Already a Bloomberg.com user?
Sign in with the same account.
Serbia needs to form a government as quickly as possible to ease concerns about its fiscal outlook, Fitch Ratings said.
May 6 parliamentary elections in the Balkan nation produced no clear winner and main political parties are negotiating a coalition government. A delay in establishing a Cabinet “might lead to significant fiscal slippage in 2012,” the agency said in a statement today from London.
Serbia’s budget deficit expanded to 80 billion dinars ($845 million) in the first five months of the year, to between 7 percent and 8 percent of gross domestic product, while public debt approached 50 percent of GDP, exceeding fiscal targets, the country’s Fiscal Council said on May 30.
“The longer it takes to form a government, the harsher the fiscal measures to rein in the 2012 deficit are likely to be,” Fitch Ratings said. Serbia’s legal deadline to have a government or repeat the vote is the end of August.
The “uncertainty” in the election aftermath remains “within the tolerance of the ’BB-’ rating,” Fitch said. The rating may come under pressure in case of a protracted period without a government, it said.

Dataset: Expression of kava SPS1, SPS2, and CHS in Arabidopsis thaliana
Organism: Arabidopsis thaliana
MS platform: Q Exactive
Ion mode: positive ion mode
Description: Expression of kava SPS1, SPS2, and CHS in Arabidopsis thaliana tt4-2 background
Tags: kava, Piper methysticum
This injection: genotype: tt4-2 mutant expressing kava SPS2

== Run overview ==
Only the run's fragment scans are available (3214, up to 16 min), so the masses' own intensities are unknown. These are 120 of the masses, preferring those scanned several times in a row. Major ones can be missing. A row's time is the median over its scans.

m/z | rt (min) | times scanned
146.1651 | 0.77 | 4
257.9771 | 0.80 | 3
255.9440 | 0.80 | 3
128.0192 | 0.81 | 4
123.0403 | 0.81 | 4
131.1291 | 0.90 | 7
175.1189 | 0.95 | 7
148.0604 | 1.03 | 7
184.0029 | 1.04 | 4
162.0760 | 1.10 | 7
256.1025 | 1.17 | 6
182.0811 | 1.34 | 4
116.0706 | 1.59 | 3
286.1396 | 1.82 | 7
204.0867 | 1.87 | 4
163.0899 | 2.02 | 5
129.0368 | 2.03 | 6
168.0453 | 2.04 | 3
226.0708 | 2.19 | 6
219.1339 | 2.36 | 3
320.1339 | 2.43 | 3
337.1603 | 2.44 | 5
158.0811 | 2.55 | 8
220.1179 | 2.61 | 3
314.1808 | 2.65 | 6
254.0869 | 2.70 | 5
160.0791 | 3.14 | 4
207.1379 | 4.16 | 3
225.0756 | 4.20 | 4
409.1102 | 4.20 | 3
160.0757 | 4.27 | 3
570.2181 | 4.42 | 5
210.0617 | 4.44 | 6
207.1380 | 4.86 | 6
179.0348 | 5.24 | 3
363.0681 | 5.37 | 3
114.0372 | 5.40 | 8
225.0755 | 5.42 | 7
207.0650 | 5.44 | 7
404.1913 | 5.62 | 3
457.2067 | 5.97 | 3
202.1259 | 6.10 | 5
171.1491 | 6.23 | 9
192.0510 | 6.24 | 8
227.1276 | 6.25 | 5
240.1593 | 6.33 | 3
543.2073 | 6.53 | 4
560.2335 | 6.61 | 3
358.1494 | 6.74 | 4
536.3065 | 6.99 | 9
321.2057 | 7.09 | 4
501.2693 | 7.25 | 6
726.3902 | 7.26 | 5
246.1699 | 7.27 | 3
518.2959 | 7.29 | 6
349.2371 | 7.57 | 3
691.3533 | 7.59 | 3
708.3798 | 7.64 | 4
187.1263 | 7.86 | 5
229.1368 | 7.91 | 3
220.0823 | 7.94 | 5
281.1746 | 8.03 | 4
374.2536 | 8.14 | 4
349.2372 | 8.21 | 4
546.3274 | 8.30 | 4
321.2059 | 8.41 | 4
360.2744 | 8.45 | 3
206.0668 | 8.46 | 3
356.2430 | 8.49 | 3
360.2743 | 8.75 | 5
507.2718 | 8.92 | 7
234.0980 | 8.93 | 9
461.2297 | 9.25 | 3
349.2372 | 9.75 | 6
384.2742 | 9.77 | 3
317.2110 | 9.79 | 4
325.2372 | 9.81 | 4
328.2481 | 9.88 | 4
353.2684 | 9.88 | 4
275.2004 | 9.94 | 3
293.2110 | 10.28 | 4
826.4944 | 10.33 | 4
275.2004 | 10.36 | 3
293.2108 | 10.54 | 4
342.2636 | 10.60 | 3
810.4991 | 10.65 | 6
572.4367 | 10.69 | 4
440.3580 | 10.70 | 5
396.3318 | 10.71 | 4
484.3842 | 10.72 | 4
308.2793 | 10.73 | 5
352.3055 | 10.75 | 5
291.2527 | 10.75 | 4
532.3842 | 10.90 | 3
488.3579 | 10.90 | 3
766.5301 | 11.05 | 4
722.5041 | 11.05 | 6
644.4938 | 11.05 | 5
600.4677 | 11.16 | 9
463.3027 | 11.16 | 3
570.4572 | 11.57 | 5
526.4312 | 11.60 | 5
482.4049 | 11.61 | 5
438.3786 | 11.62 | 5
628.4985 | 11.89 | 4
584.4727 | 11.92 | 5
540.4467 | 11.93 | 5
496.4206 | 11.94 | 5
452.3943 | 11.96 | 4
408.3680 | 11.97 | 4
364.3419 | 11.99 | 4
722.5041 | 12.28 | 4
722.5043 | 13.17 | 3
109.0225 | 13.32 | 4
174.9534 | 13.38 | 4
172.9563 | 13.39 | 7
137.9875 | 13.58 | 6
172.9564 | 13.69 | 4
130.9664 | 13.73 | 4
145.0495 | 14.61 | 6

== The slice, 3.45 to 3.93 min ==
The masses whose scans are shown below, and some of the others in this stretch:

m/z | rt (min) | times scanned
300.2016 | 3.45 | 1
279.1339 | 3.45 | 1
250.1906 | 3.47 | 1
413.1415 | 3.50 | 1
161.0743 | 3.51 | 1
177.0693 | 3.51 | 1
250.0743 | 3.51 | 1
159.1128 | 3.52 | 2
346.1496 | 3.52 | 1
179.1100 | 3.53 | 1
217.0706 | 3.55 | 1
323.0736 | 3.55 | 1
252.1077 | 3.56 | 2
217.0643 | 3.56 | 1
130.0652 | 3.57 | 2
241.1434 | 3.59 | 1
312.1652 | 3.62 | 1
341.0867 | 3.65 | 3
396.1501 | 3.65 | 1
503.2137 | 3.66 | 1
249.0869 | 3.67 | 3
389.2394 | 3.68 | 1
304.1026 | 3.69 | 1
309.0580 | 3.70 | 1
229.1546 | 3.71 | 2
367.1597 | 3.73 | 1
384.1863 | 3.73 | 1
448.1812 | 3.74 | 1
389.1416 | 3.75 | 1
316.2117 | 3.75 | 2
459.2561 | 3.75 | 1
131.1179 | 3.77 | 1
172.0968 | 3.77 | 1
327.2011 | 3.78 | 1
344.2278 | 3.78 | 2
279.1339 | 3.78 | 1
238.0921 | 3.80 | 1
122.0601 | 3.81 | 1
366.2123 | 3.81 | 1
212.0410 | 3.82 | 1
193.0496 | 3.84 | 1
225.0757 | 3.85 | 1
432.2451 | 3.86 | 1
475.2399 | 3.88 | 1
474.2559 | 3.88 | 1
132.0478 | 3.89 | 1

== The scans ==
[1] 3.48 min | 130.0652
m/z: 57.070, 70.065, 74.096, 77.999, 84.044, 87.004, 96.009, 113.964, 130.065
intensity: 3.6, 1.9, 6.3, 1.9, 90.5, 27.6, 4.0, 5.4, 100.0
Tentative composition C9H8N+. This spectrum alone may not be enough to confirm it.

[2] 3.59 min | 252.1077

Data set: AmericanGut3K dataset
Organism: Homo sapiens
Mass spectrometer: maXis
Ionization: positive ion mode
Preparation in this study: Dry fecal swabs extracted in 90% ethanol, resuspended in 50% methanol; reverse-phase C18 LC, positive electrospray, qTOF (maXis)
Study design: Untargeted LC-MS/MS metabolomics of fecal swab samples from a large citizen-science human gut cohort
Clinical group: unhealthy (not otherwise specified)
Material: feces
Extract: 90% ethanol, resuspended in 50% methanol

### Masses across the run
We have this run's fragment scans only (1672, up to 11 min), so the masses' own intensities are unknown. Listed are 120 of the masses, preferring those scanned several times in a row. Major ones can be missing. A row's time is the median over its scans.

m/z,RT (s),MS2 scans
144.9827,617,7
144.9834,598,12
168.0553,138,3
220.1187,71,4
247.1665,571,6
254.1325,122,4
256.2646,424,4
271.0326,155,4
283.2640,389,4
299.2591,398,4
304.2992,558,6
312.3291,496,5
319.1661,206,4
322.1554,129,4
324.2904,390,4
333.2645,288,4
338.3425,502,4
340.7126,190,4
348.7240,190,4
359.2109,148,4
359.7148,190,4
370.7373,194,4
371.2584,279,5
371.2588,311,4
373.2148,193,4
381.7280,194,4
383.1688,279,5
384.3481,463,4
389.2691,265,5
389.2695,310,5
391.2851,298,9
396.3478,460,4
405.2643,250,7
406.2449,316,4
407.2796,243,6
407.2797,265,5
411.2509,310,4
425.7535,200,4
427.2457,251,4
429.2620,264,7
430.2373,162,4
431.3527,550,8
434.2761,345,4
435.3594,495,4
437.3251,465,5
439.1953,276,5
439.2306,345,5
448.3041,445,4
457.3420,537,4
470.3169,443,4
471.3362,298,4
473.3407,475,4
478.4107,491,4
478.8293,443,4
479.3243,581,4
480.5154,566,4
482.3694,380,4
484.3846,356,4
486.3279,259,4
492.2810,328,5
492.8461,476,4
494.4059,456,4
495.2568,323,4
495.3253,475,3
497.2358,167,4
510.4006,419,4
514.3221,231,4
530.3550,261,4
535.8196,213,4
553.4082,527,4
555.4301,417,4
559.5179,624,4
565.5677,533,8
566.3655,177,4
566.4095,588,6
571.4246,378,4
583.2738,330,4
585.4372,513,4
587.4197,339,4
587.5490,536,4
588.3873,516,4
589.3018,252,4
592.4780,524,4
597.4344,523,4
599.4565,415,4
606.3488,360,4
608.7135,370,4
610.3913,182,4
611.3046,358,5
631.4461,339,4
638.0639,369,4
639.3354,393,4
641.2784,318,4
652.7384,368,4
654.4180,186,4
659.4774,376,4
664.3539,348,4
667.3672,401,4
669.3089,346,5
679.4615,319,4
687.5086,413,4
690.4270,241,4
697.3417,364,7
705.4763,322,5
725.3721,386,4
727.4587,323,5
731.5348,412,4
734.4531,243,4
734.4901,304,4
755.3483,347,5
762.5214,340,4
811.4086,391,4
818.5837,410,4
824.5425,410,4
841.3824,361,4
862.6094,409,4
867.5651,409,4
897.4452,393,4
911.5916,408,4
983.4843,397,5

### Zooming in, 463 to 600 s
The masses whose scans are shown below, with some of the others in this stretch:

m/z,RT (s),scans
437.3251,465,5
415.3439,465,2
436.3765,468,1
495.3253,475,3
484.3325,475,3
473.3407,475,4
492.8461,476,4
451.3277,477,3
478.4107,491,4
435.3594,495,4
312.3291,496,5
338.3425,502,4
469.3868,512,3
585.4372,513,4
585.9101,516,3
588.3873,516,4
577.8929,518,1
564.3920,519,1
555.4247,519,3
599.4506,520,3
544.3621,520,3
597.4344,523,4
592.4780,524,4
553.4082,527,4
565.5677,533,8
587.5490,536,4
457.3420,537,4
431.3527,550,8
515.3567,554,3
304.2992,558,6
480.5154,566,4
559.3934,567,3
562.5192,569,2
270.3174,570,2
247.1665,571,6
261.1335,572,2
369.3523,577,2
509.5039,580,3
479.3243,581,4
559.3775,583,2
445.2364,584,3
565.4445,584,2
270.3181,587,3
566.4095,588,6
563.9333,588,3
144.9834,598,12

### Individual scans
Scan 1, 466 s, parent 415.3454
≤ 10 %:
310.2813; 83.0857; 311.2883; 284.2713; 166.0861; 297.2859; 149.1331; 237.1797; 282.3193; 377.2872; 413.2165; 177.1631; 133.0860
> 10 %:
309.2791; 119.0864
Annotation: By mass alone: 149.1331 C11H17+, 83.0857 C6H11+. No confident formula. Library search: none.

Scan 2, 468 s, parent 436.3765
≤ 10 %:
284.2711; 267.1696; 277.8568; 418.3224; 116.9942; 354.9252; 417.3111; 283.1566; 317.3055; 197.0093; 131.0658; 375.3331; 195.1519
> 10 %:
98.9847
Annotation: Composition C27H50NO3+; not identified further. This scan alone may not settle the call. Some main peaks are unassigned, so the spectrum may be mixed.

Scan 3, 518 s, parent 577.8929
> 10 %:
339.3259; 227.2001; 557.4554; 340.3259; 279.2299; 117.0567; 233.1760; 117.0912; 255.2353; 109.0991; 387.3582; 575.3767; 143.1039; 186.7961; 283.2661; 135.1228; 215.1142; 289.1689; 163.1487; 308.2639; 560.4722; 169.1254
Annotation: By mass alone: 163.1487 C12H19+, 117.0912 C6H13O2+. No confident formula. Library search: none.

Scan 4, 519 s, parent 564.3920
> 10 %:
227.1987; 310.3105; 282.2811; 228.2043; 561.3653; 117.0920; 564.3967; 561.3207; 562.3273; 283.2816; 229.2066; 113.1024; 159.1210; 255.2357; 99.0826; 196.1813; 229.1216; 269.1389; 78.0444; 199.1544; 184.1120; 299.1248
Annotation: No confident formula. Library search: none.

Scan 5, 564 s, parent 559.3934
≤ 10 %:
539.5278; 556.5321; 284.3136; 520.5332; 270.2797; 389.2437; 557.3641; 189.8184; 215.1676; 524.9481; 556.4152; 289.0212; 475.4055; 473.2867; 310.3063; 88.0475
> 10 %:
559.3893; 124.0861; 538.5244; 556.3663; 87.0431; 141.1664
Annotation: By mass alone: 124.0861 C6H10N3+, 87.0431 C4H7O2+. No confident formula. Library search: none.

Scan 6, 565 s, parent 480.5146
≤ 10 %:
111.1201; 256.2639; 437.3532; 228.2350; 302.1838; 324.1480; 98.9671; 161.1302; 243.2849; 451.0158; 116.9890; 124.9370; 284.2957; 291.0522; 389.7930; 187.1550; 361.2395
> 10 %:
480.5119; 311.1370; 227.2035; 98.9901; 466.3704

The economy contracted 1.3 percent in the first three months and Fitch Ratings expects it to stagnate in 2012.
“Serbia is also sensitive to events in Greece, given its banks’ large exposure to the Greek banking sector,” the rating agency said. “Ideally, a government would be in place ahead of Greece’s re-run elections on June 17, in case investor concerns increase to the point where a policy response is needed.”
Serbia also needs a new government to resume talks with the International Monetary Fund, which froze a $1.3 billion precautionary loan program with the country in February as it became clear it would slip on the agreed targets, including keeping the public debt to 45 percent of GDP.
“A new deal with the IMF would be key to reducing investors’ uncertainty,” Fitch Ratings said. “Fitch regards the IMF program as positive, providing an anchor against excessive deviations” as well as playing an “important role in financing Serbia’s sizable current account deficits.”
To contact the reporters on this story: Alan Crosby in Prague at email@example.com; Misha Savic in Belgrade at firstname.lastname@example.org
To contact the editor responsible for this story: James M. Gomez at email@example.com